Hydration testing in the workplace explained
It’s not surprising that heat stress management has become a greater Occupational Health and Safety (OHS) priority than in the past, with companies being made more aware of the dangers dehydrated employees pose.
The THORZT white paper Workplace Dehydration – The Essential Guide illustrates the serious health and safety risks associated with dehydration and discusses the various benefits of workplace hydration testing along with testing methods
“Even mild dehydration – classified as a loss of 1-4% of body mass in fluids – can cause serious safety issues on the worksite as well as reduced productivity and morale,” the White Paper states.
Given differing individual hydration requirements, regularly monitoring worker hydration levels through testing is key to preventing and treating dehydration.
Miners including Rio Tinto and construction companies such as Leighton Contractors are taking the lead with workplace hydration testing.
Rio Tinto reports in the Gladstone Observer that its staff recognise the value of hydration monitoring and that it’s not unusual for it workers to compare urine checks and guess their results prior to a urine analysis test.
The Workplace Dehydration paper discusses a number of measures employers can use to evaluate staff hydration. They include:
A urine sample can be taken and its colour compared to an eight scale chart. Lighter or pale coloured urine generally indicates better levels of hydration than darker yellow or brown urine, which indicates dehydration.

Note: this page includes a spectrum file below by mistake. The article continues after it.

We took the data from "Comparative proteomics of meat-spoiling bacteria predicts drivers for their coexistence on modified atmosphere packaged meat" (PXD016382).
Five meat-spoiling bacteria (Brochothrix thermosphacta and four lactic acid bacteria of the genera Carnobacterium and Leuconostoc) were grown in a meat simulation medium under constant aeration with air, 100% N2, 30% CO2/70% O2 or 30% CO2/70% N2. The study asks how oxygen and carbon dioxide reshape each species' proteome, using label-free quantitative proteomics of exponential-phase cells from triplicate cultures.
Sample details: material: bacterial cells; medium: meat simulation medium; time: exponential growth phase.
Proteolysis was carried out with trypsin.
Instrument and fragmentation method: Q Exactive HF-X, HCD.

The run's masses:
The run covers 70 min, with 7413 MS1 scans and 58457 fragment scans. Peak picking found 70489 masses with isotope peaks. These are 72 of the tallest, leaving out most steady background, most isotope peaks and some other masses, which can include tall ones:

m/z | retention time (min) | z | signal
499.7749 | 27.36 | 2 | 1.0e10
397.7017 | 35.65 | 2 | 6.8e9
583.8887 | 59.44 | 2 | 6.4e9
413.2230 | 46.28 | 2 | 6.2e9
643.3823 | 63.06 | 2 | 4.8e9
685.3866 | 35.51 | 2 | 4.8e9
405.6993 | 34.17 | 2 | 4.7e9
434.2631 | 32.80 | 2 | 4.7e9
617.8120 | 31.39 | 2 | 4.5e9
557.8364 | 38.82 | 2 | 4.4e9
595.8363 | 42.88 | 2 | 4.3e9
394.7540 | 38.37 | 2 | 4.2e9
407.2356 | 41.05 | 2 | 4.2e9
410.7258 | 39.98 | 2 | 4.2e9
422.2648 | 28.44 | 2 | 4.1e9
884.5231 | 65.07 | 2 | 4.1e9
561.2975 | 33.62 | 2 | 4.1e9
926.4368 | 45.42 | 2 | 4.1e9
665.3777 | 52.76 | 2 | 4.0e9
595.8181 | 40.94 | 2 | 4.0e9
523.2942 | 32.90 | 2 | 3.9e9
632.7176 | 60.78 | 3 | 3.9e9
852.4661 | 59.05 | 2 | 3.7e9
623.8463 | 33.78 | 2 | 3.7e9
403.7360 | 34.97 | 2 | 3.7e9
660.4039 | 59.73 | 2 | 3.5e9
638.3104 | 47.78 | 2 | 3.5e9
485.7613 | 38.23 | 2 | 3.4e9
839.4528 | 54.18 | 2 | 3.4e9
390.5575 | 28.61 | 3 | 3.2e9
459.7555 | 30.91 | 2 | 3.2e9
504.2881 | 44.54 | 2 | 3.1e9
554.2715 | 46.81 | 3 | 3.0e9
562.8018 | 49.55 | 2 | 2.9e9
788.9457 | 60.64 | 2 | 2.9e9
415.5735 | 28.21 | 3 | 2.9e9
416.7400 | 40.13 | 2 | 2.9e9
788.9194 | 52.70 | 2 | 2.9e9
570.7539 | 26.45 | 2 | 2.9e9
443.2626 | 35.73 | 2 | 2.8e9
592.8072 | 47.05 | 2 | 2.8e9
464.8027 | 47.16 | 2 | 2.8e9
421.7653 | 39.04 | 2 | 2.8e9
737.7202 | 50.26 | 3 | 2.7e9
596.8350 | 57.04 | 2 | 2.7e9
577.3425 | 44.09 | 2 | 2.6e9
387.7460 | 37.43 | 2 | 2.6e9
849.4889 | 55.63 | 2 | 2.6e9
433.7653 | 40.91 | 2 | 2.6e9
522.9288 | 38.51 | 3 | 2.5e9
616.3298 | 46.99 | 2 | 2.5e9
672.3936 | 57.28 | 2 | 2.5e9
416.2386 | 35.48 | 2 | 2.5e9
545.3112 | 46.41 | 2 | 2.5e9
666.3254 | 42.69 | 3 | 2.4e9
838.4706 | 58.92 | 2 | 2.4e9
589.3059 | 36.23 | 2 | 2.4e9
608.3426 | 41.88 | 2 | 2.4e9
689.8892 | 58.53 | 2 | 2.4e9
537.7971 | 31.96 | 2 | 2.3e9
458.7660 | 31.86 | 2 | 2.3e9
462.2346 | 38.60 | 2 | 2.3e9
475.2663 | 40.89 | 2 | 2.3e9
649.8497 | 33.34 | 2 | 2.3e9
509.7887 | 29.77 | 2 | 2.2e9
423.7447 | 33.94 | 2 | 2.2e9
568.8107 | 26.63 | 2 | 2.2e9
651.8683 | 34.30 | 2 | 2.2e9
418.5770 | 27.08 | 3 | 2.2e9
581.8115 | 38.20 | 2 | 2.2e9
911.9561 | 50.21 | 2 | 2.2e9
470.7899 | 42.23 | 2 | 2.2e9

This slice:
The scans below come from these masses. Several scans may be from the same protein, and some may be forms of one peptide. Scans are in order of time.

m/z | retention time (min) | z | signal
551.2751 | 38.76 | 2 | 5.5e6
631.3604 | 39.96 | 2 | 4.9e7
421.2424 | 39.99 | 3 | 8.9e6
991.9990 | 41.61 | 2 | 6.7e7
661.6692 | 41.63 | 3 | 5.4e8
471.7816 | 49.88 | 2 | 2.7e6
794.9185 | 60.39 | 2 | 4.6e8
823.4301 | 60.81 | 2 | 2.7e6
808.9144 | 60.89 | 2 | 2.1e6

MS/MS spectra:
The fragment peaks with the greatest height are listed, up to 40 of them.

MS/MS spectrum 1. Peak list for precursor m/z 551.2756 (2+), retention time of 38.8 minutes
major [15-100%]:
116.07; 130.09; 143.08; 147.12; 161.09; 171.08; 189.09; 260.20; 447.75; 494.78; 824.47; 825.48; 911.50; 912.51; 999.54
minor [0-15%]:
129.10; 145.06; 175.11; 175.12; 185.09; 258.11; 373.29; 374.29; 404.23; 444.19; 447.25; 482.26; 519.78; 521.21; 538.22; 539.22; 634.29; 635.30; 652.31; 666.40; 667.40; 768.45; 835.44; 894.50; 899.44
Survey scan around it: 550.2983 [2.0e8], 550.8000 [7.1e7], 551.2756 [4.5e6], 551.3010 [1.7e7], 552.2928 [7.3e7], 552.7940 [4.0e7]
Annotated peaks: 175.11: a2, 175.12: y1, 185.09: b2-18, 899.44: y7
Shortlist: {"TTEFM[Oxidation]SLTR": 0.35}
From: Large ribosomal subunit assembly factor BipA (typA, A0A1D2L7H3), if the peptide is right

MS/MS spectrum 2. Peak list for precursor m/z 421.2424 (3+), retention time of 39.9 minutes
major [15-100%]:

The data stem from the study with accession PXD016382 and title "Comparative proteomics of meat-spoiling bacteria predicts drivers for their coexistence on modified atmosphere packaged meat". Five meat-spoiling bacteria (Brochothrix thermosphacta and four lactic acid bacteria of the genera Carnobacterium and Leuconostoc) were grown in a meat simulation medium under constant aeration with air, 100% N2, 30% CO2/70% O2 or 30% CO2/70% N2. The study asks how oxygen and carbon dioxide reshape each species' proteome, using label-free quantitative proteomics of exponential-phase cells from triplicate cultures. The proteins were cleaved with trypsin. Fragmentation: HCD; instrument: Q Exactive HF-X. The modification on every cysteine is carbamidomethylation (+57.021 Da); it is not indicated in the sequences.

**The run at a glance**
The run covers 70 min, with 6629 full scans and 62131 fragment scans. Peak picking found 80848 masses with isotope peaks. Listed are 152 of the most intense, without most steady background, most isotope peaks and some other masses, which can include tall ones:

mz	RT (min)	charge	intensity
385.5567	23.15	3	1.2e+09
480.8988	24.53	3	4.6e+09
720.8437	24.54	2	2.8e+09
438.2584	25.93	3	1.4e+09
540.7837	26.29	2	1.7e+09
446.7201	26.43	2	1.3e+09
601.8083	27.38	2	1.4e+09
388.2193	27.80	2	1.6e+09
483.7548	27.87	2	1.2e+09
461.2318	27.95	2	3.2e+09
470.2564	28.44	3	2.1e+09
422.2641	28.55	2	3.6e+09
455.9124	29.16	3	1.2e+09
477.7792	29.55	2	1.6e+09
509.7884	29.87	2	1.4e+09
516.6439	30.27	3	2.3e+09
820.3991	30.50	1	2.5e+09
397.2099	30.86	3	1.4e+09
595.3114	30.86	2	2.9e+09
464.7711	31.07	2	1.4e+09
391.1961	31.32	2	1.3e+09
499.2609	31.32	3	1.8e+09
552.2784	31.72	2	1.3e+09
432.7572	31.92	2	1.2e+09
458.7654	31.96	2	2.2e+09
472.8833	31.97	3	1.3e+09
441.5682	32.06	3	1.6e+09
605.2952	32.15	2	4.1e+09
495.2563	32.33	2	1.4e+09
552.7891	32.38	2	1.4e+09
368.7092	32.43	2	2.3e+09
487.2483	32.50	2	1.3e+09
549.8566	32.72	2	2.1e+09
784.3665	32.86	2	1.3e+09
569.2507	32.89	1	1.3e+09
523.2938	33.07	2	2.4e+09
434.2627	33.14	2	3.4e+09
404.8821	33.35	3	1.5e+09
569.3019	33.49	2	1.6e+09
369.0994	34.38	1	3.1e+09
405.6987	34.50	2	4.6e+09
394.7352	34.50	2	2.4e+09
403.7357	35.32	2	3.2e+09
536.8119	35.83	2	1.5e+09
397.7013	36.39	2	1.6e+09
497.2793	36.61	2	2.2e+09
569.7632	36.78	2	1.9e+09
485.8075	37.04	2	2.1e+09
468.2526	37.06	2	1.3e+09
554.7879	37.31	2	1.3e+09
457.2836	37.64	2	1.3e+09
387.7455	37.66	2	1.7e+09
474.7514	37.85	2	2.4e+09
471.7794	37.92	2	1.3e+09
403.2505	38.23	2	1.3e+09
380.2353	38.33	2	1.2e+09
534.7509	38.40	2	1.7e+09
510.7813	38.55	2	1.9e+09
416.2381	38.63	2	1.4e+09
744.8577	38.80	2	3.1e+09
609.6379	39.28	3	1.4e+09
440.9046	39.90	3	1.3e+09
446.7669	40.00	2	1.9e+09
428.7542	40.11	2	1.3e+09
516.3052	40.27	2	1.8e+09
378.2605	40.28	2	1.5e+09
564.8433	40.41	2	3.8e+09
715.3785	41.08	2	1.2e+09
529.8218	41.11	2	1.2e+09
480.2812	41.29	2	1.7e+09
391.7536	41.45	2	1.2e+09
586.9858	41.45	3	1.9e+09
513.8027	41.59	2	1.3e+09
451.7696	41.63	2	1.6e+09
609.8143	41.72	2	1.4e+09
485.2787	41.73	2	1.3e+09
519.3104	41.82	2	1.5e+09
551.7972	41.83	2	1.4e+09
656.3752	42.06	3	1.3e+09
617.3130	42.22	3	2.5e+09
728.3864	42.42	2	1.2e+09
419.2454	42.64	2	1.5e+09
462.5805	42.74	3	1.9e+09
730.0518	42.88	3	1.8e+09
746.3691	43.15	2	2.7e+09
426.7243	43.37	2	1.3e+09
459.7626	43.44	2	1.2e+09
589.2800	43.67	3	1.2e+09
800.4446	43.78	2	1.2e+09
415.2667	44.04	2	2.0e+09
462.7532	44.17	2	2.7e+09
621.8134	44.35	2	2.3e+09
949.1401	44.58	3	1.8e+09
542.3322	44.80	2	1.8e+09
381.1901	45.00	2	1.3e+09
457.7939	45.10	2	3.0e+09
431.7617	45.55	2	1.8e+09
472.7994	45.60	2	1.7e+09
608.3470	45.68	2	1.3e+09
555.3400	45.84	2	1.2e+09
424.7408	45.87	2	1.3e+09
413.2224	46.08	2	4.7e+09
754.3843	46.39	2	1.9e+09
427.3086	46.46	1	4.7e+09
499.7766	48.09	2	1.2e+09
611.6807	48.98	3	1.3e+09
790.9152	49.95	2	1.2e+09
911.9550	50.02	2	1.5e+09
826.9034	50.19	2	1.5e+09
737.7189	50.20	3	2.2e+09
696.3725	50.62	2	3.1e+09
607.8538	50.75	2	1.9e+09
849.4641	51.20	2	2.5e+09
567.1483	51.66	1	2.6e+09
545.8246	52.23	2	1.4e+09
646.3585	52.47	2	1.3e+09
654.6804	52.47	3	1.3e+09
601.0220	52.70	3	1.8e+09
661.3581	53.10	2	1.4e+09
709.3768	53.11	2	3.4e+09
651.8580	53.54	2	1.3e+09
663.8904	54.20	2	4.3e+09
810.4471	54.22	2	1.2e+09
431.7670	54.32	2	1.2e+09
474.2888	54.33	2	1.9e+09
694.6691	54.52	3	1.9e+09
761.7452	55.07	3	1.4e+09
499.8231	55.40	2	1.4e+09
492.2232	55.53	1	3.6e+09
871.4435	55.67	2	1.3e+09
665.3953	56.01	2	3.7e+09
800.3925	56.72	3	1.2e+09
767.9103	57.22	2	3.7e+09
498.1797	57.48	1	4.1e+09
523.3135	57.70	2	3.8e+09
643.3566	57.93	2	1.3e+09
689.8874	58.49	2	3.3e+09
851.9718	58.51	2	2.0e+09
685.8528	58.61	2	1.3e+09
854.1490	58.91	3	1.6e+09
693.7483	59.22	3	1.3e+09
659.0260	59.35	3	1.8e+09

Testing should be done using a clear vial or cup and the colour assessed against a white background.
Urine Specific Gravity (USG)
More accurate than urine colour analysis is testing the urine for specific gravity which measures levels of molecules and solutes, also known as water-urine concentration and density.
Body Mass and Fluid Intake
Measuring changes in body mass from pre to post-shift, or night to morning, is another quick and easy method to test hydration. Accuracy relies upon the initial test being conducted on a subject in a hydrated state.
Test, Monitor and Track
While each of these tests on their own are beneficial in their own right, combining multiple tests is the best method of determining hydration status and gaining a better understanding of individual sweat rates, sweat-salt ratios and fluid consumption requirements.
As well as workplace hydration testing, effective heat stress management programs also include employee training, toolbox talks, and fluid consumption guidelines.
Leightons implemented these measures along with supplying workers with THORZT as part of its award-winning hydration compliance program that commenced in July 2012 at the Australia Pacific LNG Project. Nearly two years after the program commenced, Leightons had not dealt with a single heat stress related incident.
For more information on hydration in the workplace see the White Paper here.